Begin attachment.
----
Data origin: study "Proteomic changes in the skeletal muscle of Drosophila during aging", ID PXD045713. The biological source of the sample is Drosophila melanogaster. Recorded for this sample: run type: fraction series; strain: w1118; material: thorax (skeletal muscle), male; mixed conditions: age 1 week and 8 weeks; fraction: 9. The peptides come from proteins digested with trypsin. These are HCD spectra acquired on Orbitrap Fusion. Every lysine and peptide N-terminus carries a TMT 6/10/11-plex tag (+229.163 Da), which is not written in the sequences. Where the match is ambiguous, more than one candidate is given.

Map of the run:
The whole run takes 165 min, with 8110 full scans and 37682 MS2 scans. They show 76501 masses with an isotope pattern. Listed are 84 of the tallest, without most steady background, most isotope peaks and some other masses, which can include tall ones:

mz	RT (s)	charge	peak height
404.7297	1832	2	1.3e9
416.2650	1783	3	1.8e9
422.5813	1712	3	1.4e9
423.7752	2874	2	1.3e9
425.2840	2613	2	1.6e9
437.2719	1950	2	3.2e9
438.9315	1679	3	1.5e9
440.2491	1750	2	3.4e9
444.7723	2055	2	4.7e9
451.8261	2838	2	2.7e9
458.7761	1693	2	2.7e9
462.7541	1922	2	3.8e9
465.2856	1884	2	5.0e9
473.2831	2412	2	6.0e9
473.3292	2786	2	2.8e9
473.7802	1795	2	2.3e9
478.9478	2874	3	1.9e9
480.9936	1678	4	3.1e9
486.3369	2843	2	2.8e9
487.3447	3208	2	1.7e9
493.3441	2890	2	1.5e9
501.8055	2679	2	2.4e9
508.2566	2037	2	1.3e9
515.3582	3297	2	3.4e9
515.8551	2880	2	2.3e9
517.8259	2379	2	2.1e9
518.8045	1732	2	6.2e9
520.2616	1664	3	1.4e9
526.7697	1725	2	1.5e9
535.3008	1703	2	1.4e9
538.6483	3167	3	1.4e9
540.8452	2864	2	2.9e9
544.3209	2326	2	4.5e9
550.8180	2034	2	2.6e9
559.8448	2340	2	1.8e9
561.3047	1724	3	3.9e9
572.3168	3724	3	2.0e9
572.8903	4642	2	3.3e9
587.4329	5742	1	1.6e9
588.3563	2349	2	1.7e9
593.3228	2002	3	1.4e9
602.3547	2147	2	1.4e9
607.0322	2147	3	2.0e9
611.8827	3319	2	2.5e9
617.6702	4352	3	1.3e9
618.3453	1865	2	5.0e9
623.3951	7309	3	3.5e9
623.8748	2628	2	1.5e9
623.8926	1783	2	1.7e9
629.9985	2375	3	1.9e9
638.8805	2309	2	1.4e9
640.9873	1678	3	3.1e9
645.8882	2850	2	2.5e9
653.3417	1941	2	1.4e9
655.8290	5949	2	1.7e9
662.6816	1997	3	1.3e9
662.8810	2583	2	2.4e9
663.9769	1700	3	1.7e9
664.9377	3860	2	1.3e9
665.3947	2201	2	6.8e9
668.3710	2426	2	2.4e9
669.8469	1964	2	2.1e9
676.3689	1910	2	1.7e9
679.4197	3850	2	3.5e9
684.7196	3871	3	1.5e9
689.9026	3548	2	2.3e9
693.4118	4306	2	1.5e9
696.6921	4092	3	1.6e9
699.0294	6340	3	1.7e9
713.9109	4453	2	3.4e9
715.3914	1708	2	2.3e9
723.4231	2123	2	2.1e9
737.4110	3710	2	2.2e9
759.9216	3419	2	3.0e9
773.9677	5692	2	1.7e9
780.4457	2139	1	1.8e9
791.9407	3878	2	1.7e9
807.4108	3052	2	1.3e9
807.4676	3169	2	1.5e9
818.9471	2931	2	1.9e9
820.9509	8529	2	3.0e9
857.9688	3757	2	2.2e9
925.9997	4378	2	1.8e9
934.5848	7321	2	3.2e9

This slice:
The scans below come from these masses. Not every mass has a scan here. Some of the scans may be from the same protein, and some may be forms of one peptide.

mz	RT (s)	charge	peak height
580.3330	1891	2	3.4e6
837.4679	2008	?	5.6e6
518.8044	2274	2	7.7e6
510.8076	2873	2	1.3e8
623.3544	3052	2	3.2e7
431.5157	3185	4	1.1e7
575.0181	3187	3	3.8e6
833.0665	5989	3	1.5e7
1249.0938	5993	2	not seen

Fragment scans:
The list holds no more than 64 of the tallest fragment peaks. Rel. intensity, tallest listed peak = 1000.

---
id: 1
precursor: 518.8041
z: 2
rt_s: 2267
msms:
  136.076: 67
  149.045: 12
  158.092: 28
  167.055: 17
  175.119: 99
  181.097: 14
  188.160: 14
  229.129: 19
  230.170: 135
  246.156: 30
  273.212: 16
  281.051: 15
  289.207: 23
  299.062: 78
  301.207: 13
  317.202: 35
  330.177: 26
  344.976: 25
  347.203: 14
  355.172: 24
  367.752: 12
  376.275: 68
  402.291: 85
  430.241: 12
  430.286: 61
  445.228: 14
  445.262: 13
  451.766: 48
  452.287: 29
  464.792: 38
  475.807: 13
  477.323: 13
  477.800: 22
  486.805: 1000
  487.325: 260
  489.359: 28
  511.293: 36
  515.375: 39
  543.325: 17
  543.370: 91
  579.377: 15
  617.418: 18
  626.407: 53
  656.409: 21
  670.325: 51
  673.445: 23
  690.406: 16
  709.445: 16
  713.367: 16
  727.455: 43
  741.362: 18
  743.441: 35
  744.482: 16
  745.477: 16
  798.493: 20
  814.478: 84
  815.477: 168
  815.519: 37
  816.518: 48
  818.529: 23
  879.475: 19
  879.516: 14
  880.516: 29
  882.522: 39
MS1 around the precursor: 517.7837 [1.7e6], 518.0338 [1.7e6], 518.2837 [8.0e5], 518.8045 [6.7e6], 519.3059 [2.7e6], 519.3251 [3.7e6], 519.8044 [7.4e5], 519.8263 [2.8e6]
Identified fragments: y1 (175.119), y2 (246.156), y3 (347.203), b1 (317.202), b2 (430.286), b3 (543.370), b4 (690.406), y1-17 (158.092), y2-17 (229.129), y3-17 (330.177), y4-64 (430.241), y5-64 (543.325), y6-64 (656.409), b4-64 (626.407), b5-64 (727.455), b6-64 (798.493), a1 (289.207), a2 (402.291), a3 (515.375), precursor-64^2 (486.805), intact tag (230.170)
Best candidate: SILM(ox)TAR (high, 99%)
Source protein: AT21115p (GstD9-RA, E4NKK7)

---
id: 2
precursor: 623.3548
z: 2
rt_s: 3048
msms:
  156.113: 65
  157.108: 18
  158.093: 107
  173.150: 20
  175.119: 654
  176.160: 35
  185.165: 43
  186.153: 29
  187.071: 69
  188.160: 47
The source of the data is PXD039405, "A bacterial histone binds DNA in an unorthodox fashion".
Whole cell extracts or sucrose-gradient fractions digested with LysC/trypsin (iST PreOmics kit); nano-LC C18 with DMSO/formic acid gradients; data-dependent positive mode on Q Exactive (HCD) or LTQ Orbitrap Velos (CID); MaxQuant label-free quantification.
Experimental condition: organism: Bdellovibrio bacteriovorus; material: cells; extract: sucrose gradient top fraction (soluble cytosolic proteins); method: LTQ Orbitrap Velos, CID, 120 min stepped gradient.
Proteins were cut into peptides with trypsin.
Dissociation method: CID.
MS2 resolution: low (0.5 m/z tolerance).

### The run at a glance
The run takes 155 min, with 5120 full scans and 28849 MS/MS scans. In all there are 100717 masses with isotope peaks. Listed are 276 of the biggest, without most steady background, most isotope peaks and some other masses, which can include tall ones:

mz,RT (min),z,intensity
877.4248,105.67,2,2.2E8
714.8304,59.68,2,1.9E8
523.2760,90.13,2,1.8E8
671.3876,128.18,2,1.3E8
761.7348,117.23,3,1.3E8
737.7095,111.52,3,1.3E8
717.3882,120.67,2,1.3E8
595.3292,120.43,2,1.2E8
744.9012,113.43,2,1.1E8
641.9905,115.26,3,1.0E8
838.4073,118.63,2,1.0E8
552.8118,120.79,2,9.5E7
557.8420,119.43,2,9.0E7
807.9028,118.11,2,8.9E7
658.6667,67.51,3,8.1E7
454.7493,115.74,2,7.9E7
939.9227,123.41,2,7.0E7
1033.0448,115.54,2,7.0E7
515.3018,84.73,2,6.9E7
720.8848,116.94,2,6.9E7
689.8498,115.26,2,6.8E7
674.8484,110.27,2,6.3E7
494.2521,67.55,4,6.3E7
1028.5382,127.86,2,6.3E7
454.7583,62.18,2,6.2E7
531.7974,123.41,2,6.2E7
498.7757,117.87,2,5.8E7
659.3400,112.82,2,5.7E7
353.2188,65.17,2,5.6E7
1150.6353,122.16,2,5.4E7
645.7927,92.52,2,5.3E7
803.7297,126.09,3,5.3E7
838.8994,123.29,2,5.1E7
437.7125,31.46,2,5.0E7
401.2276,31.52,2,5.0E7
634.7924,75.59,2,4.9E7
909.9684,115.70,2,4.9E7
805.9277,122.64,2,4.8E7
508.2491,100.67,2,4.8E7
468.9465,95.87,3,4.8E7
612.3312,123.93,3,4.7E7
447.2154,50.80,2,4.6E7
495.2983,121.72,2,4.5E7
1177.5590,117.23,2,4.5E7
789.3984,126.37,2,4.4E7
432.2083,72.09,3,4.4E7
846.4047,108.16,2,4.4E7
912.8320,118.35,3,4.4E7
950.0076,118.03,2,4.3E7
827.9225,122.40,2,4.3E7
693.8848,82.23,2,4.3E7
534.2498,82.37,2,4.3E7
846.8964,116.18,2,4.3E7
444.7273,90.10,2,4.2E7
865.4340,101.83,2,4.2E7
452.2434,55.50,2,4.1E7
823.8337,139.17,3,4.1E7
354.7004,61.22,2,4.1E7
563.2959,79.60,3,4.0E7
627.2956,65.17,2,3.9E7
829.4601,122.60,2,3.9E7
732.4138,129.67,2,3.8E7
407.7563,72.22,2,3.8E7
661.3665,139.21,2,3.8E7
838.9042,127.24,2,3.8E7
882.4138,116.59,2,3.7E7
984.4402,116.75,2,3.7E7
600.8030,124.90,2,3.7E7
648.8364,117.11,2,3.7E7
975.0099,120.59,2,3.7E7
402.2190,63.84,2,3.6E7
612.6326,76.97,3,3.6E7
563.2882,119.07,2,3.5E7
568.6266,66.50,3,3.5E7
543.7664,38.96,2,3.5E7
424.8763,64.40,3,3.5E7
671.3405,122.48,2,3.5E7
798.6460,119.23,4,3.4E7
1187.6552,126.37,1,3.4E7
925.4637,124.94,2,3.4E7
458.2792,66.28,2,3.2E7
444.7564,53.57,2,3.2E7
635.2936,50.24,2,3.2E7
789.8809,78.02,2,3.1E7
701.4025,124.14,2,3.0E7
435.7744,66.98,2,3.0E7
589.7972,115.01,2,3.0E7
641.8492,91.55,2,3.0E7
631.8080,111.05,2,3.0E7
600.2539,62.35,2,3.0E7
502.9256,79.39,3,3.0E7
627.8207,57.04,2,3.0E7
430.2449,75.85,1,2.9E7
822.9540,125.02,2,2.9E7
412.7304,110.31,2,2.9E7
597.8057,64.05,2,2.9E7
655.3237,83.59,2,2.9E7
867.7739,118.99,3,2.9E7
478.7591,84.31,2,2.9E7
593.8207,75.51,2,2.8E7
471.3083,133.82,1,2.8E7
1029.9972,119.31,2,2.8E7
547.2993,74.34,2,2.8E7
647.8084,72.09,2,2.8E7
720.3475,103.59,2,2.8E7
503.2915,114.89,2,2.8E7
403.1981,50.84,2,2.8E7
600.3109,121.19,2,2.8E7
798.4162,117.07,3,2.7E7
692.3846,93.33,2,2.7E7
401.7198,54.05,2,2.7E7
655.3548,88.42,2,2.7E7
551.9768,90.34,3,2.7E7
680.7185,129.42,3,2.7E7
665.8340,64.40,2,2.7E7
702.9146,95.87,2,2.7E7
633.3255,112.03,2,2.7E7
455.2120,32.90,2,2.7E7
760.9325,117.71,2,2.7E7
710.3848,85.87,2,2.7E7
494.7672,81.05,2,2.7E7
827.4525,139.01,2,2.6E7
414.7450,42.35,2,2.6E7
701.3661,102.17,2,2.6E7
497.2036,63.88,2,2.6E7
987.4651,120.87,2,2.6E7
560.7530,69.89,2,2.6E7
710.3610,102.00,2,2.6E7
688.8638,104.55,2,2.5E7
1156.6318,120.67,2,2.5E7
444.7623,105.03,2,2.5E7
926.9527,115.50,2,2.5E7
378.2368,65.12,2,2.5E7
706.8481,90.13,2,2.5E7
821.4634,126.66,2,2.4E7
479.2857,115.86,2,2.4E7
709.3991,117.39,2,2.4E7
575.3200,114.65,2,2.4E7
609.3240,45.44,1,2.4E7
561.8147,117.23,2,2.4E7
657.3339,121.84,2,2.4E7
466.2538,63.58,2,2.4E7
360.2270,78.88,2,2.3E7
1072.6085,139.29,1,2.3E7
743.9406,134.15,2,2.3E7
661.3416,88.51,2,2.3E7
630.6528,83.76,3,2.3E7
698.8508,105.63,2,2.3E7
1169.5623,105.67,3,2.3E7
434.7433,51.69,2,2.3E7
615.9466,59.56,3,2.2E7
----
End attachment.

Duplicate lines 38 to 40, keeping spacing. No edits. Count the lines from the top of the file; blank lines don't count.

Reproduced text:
550.8180	2034	2	2.6e9
559.8448	2340	2	1.8e9
561.3047	1724	3	3.9e9